Everyone’s eyes in the rap game are on you – rapper and fans alike? You are getting the attention of the US Secret Service. Well, that’s what Eminem does. In December 2003, the USSS publicly stated that it was investigating allegations that Eminem posed a threat to then-President George W. Bush. Look, they found an unreleased song on the streets called “We As Americans.” The urgency is in the rap: “Fuck the money, I’m not going to rap for a dead president. I’d rather see the president dead, never said it, but I set a precedent. Later, in a video titled “Mosh,” Eminem cited several news clips related to the investigation, including some of Bush’s unfortunate moments as president of the United States.
In late 2003 and late 2004, Apple Inc. and Eminem went to court over his song “Lose Yourself,” which was used in a TV commercial on Apple’s iTunes music store, which ran on MTV for three months . However, the ad features a 10-year-old rap lyrics to Em’s Oscar-winning track. By this point, Eminem had everyone paying for a piece of the pie; he played in the majors, and family was a priority.
In 2005, Eminem was sued by his aunt and uncle Jack and Betty Schmitt. The rapper is said to have promised them a $350,000 home and maintenance allowance for the property, but apparently Em kept the property in his name and tried to evict her; another case of “mo money mo problems.”
In 2007, Eminem and Apple Inc. met again. The Detroit rapper and his music distributors Eight Mile Style LLC and Martin Affiliated LLC have filed a multi-million dollar lawsuit against the iTunes operator over alleged copyright infringement and Aftermath Entertainment. The charge against Aftermath is that they failed to reach a decent deal with Apple for its digital downloads. Apple allegedly paid a portion of its revenue from Eminem downloads to recording giant Universal Music Group; the downloads were never authorized, the complaint filed said. The lawsuit with Apple was settled out of court shortly after the trial began, for an undisclosed amount. It wasn’t until July 2010 that the U.S. Court of Appeals for the Ninth Circuit ruled that F.B.T. Productions and Eminem were owed royalties equal to 50 percent of net income.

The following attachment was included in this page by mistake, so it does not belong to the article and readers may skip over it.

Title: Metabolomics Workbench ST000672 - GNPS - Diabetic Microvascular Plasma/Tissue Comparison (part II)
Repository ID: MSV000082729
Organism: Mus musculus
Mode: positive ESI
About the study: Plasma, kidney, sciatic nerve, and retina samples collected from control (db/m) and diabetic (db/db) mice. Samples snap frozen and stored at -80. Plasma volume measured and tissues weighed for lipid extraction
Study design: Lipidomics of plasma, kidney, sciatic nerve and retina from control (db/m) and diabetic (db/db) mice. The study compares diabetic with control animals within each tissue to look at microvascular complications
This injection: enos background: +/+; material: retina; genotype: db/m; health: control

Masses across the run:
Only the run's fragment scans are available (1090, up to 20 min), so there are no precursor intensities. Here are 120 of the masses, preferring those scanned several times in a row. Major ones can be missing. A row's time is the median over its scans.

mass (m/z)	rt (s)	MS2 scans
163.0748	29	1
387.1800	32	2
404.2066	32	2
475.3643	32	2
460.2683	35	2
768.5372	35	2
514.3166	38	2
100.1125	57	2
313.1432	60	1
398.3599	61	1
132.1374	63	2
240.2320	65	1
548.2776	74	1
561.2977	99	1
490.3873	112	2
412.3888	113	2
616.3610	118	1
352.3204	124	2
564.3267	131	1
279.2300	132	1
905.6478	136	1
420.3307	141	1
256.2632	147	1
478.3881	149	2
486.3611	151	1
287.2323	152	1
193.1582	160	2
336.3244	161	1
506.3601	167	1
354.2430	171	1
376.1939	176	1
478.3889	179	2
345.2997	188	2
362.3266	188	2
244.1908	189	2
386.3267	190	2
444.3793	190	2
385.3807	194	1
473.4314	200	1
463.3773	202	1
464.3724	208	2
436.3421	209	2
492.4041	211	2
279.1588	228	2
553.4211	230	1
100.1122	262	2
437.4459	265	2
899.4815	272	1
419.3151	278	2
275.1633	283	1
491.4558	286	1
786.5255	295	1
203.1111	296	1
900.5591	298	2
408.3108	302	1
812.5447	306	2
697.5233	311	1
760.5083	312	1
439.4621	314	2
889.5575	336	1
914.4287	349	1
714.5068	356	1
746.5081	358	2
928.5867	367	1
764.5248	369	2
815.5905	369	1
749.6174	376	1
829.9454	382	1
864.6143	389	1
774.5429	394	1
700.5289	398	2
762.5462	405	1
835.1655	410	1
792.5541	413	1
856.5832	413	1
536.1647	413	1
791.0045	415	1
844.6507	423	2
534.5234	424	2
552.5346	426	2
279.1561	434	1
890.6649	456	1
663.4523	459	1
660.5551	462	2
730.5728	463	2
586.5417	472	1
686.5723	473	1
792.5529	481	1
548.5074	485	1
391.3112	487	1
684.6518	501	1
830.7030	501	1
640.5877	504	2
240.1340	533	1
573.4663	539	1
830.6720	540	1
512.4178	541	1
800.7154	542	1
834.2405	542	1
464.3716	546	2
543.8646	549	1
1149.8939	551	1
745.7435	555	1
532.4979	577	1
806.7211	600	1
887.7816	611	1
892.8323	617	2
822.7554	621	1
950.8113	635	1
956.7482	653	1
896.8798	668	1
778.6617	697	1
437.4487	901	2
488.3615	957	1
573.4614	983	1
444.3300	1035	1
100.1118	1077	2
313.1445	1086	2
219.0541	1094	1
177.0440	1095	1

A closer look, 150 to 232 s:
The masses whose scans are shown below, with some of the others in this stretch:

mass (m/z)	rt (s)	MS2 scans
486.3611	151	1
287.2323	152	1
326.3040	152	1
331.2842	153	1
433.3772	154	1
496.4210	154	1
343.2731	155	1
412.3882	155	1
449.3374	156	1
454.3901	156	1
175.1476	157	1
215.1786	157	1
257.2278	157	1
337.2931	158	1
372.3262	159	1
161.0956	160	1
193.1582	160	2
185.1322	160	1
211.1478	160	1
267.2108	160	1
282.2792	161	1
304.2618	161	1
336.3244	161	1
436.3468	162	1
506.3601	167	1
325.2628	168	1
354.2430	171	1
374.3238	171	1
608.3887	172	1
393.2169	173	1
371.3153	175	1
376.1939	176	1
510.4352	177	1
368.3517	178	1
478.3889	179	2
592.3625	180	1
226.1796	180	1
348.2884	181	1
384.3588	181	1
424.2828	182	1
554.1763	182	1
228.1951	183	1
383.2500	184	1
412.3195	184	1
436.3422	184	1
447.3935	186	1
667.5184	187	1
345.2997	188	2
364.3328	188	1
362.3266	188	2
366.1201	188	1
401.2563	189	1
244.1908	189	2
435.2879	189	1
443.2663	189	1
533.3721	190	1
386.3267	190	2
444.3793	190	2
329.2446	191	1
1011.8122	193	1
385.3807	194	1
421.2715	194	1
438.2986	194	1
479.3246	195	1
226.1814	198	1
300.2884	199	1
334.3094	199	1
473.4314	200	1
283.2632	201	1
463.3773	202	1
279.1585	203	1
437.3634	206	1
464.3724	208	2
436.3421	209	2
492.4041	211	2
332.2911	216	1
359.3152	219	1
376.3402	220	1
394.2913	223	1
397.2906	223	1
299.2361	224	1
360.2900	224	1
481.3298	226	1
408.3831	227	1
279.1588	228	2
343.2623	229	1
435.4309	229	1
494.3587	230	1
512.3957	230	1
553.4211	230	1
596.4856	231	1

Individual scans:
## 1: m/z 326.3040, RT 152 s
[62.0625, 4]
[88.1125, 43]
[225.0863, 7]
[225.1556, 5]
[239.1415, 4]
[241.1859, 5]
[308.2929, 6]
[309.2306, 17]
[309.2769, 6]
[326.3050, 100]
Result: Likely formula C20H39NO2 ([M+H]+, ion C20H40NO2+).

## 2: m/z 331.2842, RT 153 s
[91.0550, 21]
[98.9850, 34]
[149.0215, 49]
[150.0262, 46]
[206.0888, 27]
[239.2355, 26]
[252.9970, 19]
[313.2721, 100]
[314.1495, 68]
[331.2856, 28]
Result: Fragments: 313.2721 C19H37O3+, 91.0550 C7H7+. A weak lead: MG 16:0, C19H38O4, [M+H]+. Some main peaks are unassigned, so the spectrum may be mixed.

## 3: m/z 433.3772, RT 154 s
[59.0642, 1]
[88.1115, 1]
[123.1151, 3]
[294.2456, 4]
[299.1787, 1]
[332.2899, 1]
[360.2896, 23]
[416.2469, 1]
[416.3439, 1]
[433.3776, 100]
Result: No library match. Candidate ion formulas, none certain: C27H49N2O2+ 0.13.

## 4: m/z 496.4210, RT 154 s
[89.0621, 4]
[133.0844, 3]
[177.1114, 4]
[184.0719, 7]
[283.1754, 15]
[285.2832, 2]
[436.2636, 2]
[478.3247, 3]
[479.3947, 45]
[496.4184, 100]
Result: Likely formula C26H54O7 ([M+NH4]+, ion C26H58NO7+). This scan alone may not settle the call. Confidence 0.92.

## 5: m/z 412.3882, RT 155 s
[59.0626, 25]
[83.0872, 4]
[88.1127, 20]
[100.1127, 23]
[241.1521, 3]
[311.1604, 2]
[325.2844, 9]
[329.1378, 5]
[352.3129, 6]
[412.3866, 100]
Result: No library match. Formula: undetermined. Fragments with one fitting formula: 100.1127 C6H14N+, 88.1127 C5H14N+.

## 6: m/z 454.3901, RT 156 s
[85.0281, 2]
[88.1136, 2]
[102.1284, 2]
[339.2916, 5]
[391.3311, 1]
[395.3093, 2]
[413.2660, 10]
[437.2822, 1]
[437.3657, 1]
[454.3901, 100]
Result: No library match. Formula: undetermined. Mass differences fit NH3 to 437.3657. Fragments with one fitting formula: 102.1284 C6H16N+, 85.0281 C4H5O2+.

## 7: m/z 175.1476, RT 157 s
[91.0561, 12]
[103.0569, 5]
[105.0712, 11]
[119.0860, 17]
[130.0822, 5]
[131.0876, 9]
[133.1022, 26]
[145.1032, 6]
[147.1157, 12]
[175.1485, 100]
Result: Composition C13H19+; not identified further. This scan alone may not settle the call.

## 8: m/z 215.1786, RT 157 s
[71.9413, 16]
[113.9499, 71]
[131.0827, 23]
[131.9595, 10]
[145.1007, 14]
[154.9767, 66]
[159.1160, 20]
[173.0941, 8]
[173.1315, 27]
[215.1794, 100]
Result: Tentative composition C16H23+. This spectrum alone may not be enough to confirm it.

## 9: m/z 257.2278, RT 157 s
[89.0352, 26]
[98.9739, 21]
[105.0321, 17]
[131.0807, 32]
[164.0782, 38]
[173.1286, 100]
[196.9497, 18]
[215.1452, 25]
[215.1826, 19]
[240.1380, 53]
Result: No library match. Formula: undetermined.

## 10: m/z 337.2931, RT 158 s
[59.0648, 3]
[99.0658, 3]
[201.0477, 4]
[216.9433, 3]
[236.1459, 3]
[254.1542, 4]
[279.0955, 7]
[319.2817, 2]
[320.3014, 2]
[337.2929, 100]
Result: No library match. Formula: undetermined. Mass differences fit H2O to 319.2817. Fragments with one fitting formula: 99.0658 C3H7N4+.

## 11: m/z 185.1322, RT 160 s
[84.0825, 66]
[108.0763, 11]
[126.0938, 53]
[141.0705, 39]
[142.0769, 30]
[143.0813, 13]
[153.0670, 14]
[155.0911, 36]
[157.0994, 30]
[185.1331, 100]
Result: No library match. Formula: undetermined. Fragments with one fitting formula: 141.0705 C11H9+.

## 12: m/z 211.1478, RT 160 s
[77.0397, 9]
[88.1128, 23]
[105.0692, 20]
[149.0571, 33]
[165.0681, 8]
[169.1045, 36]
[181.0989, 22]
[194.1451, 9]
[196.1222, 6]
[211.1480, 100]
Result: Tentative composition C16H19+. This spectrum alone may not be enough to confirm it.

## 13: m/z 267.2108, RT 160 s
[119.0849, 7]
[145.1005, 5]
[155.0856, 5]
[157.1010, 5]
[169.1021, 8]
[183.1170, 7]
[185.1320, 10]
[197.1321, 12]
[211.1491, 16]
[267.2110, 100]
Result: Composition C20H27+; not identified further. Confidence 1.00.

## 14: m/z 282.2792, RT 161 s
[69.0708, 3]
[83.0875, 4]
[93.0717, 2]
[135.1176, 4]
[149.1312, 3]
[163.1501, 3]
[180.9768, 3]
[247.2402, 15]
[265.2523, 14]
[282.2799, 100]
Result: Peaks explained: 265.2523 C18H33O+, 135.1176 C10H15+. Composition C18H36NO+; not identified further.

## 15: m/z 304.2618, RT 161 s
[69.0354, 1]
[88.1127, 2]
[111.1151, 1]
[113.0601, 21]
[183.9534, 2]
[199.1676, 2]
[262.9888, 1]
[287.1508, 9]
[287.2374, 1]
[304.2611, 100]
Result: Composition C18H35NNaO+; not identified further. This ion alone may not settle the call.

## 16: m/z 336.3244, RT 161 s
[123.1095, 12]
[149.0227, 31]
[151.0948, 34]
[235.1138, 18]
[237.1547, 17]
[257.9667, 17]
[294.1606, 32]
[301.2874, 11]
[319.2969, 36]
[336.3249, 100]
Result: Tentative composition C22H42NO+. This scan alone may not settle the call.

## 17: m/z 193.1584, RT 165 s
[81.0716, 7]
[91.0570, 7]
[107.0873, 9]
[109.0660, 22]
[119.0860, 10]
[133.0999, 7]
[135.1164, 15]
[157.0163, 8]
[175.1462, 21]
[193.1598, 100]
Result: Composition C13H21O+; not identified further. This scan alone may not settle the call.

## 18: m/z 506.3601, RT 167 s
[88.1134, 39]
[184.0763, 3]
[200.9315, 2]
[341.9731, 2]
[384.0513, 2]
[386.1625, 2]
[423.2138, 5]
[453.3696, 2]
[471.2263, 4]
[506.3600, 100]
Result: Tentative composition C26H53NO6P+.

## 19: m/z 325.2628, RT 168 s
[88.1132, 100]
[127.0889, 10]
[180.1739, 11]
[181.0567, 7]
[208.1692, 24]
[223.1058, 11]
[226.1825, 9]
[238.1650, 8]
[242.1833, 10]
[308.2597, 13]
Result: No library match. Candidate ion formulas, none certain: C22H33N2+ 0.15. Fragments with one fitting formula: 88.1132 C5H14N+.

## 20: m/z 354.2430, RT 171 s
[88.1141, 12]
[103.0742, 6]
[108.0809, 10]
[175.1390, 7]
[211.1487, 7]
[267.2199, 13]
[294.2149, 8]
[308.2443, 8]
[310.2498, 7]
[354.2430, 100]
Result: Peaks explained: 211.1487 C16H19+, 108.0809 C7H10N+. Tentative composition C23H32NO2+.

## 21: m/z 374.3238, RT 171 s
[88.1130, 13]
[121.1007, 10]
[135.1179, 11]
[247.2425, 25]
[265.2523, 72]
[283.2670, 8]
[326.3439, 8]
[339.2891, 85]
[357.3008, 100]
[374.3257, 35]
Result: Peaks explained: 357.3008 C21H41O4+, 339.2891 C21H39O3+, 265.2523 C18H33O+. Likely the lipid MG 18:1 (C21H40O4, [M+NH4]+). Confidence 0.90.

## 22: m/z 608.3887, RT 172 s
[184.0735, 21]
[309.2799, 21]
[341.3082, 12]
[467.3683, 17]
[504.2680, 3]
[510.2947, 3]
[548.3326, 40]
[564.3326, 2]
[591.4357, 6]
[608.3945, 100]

Eminem’s latest violation of the law was a $9 million lawsuit against Chrysler advertising. The lawsuit accuses Eminem of knowingly using intellectual property from last year’s most popular Super Bowl ad, and plaintiffs seek millions of dollars in damages. A homeless New Yorker filed a $9 million lawsuit in January 2012, claiming he proposed to Em a two-minute ad for Chrysler’s Born of Fire idea. In a recent media report, Pieck was quoted as saying, “I designed every aspect of the ad, and the ad was stolen from me. Also, I received no financial compensation for the work I did.” in progress.
For 13 years, Eminem has had at least one major lawsuit a year. While this isn’t a new lawsuit filed by or against the Detroit rapper, his legal woes have somewhat overshadowed the music. While the damages he paid were only a small fraction, his attorney’s fees covered the bulk. And no matter how much money you make from gigs, albums, and digital sales, an average $1,000 entertainment lawyer consultation can put a lot of money in any rapper’s pocket. Fees charged to Eminem for legal disputes were not calculated, but approximately $4,745,000 over 13 years covered his legal representation 365 days a year, and all damages and fines owed to him were separated. It turns out it’s all fun and games until the legal bills land on your desk. But in Eminem’s case, with his recent lawsuit making headlines, he appears to have more cash to play with.